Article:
By manufacture is meant, as we know, co-operation based on division of labour. In origin, manufacture belongs directly to the above-described “first stages of capitalism in industry.” On the one hand, workshops with a more or less considerable number of workers gradually introduce division of labour, and in this way capitalist simple co-operation grows into capitalist manufacture. The statistics on the Moscow industries quoted in the preceding chapter clearly show the process of this genesis of manufacture: the larger workshops in all fourth category industries, in some of the third category, and in individual cases of the second category, systematically apply division of labour on a wide scale and must therefore be classed as types of capitalist manufacture. More detailed data on the technique and the economics of some of these industries will be given below.
On the other hand, we have seen how merchant’s capital in the small industries, upon reaching its highest stage of development, reduces the producer to the position of a wage-worker processing the raw material of others for payment by the piece. If further development leads to the introduction of systematic division of labour into production and transforms the technique of the small producer, if the “buyer-up” singles out certain detailed operations and gets them done by wage-workers in his own workshop, if, parallel with the distribution of work to be done in the home, and inseparably connected with it, big workshops with division of labour emerge (belonging very often to these same buyers-up), we are confronted with a process of the genesis of capitalist manufacture of another kind.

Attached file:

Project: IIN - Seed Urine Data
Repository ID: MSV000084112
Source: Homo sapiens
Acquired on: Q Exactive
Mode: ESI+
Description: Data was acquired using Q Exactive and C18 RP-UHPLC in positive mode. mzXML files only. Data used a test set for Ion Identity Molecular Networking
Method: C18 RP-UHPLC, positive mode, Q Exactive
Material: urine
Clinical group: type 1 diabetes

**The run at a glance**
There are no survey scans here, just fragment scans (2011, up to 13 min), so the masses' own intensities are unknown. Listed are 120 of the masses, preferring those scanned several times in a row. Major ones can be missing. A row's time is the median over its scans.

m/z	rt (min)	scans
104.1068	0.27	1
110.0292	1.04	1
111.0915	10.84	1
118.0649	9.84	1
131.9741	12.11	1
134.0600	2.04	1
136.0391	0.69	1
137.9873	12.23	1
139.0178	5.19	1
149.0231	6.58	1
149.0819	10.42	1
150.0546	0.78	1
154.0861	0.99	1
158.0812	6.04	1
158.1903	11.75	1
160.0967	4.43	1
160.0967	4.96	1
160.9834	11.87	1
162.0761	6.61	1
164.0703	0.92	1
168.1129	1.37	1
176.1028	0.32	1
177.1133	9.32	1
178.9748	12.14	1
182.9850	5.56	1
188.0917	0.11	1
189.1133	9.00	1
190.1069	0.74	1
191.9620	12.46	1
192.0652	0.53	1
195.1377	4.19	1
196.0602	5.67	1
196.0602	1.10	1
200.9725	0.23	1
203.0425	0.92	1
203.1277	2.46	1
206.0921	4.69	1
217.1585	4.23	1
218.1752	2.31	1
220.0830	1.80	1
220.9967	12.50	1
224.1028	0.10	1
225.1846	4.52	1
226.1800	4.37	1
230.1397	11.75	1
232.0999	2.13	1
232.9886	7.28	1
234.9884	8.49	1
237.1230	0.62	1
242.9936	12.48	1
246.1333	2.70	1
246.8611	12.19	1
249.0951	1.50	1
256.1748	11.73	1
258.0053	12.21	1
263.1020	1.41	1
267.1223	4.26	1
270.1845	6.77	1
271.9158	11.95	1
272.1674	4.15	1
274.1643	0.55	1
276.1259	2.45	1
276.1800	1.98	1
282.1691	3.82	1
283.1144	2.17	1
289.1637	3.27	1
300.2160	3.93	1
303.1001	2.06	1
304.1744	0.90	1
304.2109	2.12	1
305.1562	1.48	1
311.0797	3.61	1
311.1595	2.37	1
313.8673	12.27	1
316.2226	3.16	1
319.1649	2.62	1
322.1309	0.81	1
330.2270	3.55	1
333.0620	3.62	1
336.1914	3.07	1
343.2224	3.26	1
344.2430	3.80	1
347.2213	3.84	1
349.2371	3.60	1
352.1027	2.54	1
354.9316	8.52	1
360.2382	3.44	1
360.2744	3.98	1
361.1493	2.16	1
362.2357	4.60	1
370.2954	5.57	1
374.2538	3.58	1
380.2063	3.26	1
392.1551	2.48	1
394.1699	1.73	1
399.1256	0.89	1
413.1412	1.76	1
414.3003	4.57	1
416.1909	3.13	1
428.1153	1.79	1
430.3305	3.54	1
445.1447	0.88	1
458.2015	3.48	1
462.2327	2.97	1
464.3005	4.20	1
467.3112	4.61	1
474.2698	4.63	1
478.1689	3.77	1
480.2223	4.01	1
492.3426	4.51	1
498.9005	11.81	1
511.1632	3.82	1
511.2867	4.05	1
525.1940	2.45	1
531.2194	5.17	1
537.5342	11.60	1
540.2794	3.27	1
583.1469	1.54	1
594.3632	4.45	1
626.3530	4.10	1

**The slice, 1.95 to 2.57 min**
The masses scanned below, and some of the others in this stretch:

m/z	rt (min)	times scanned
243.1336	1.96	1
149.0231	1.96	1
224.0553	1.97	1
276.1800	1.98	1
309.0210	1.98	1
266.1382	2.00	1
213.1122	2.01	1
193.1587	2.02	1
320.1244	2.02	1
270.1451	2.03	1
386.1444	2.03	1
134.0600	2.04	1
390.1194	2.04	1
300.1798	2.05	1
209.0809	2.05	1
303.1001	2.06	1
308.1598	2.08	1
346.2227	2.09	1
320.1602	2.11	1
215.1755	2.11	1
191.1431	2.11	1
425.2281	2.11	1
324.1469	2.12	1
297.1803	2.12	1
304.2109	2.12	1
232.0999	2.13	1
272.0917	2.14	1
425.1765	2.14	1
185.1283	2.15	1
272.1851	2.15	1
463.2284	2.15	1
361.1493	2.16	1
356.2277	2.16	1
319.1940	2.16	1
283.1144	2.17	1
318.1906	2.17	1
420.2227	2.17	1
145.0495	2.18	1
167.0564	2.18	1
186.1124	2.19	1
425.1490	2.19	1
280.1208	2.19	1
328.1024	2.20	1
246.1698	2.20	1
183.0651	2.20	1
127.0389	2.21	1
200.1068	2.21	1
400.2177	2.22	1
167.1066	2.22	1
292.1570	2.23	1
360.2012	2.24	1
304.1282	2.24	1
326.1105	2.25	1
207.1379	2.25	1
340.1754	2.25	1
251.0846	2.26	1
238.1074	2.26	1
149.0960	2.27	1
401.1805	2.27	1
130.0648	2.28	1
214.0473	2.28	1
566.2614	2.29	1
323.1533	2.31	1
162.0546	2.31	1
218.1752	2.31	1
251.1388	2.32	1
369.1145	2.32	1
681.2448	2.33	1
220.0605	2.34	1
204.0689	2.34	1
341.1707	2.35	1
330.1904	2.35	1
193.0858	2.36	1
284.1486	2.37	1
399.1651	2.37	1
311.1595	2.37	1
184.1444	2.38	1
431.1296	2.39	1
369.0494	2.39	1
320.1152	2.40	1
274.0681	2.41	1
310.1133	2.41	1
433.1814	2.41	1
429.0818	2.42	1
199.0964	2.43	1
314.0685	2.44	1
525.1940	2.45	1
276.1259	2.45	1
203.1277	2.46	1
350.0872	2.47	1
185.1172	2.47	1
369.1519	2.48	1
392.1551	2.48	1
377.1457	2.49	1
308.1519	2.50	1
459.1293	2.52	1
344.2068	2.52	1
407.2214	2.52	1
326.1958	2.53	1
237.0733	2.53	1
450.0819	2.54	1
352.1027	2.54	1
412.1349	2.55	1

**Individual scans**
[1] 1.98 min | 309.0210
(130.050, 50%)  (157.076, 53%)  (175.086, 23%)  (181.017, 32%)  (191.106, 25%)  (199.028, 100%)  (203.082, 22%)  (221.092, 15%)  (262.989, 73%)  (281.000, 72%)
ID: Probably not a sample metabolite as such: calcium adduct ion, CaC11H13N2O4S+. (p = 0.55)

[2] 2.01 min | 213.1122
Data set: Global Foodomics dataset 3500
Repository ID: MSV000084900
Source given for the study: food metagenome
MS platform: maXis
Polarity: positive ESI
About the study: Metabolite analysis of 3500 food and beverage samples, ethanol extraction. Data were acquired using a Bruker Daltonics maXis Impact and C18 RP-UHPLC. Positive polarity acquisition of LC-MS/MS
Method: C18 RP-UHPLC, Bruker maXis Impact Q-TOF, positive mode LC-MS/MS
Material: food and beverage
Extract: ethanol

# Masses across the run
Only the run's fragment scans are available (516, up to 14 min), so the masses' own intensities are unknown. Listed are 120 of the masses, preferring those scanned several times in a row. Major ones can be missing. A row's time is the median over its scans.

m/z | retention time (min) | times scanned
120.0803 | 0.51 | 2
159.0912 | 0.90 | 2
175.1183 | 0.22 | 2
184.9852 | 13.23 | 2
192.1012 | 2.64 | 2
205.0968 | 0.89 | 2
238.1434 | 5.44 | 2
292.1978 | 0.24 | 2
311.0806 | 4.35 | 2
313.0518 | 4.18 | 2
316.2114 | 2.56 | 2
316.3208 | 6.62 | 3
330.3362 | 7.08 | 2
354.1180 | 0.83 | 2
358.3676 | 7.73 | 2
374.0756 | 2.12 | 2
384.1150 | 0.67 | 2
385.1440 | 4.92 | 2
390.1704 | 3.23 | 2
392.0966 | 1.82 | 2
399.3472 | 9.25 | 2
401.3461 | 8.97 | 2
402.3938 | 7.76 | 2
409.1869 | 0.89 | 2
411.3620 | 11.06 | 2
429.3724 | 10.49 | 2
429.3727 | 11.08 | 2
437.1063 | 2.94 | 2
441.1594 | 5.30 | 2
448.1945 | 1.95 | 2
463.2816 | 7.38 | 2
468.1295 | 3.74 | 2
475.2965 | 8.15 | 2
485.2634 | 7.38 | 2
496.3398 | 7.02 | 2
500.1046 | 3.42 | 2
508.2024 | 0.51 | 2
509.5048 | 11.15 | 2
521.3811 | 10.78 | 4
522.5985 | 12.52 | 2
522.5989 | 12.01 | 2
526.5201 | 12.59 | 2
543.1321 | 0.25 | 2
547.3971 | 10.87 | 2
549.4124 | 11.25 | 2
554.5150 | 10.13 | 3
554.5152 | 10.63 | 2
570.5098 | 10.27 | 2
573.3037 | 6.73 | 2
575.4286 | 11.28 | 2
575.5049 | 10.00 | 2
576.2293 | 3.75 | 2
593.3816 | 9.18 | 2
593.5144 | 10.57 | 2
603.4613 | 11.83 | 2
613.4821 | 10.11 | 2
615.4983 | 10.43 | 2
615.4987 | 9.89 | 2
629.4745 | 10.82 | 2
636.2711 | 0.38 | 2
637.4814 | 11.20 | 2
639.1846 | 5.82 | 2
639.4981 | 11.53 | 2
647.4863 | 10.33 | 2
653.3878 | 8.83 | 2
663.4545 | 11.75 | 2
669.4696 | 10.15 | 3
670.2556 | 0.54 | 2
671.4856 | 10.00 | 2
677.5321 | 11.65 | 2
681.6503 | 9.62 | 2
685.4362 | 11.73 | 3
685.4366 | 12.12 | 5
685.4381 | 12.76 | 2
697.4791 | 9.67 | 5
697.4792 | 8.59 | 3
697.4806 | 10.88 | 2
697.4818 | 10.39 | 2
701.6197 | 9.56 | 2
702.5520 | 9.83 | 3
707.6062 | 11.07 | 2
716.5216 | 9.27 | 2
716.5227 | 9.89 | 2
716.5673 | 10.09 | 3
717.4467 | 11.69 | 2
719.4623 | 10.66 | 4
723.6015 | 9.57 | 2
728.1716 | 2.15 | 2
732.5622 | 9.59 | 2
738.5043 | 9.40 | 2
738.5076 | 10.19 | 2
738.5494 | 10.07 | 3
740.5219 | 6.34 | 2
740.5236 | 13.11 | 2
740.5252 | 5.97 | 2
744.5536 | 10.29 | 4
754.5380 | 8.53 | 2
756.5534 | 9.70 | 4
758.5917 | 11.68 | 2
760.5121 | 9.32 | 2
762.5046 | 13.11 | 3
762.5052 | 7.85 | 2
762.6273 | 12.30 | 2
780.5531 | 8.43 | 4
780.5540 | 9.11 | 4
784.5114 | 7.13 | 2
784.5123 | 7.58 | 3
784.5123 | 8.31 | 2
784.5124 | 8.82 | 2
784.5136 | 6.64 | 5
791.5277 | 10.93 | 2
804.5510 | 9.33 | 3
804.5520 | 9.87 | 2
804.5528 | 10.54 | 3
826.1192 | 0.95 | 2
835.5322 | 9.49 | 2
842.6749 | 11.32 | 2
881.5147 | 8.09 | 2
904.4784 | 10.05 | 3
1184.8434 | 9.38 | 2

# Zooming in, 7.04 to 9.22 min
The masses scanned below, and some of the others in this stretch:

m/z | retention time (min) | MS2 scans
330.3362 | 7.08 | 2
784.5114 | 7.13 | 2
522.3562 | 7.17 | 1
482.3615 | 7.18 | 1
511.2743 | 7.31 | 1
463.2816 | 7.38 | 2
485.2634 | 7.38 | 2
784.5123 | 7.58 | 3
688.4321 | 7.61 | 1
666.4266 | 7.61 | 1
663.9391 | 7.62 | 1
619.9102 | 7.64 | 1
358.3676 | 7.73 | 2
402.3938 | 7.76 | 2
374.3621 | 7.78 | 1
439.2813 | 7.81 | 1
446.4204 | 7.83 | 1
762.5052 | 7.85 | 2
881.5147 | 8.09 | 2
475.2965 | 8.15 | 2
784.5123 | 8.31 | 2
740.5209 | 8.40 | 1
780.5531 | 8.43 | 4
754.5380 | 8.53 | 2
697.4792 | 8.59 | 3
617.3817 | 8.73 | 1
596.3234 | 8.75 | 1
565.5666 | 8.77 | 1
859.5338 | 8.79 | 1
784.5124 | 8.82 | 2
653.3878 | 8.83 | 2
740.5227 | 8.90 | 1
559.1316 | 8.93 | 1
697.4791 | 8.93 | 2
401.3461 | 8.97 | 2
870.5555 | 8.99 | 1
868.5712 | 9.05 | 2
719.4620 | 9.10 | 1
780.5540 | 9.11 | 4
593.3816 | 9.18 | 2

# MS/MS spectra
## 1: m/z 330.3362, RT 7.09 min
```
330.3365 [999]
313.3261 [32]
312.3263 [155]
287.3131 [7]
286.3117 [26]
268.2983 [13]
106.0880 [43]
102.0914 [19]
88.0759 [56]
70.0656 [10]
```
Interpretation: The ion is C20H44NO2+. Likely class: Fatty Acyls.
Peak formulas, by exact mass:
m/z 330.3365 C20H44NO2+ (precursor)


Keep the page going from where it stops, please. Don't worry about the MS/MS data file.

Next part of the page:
Manufacture is highly important in the development of capitalist forms of industry, as the link between handicrafts and small commodity production with primitive forms of capital, and large-scale machine industry (the factory). Manufacture is closer to the small industries because it continues to be based on hand technique, so that the big establishments cannot, therefore, fully displace the small ones, cannot completely divorce the industrialist from agriculture. “Manufacture was unable, either to seize upon the production of society to its full extent, or to revolutionise that production to its very core (in ihrer Tiefe ). It towered up as an economic work of art, on the broad foundation of the town handicrafts, and of the rural domestic industries.” What brings manufacture closer to the factory is the rise of the big market, of big establishments with wage-workers, of big capital, which has brought masses of propertyless workers under its complete domination.
In Russian literature the prejudice regarding the isolation of so-called “factory” production from “handicraft” production, regarding the “artificiality” of the former and the “people’s” character of the latter, is so widespread that we think it particularly important to examine the data on all the more important branches of manufacturing industry and to show their economic organisation after they had grown out of the stage of small peasant industries, and before they were transformed by large-scale machine industry.
 For a description of this process of the genesis of capitalist manufacture, see Marx’s Das Kapital, III, 318-320. Russ trans., 267–270.
“It was not even in the bosom of the old guilds that manufacture was born. It was the merchant that became the head of the modern workshop, and not the old guild-master.” (Misère de la philosophie, 190. We have had occasion elsewhere to enumerate the principal features of the concept manufacture according to Marx. [Studies, 179 (See present edition, Vol. 2, The Handicraft Census of 1894-95 in Perm Gubernia. –Ed.)]—Lenin
 Das Kapital, I2, S. 383.—Lenin
 Karl Marx, Capital, Vol. III, Moscow, 1959, pp. 329-331. [p.385]
 See Karl Marx, The Poverty of Philosophy, Moscow, p. 154. [p.385]
 Karl Marx, Capital, Vol. I, Moscow, 1958, p. 368. [p.385]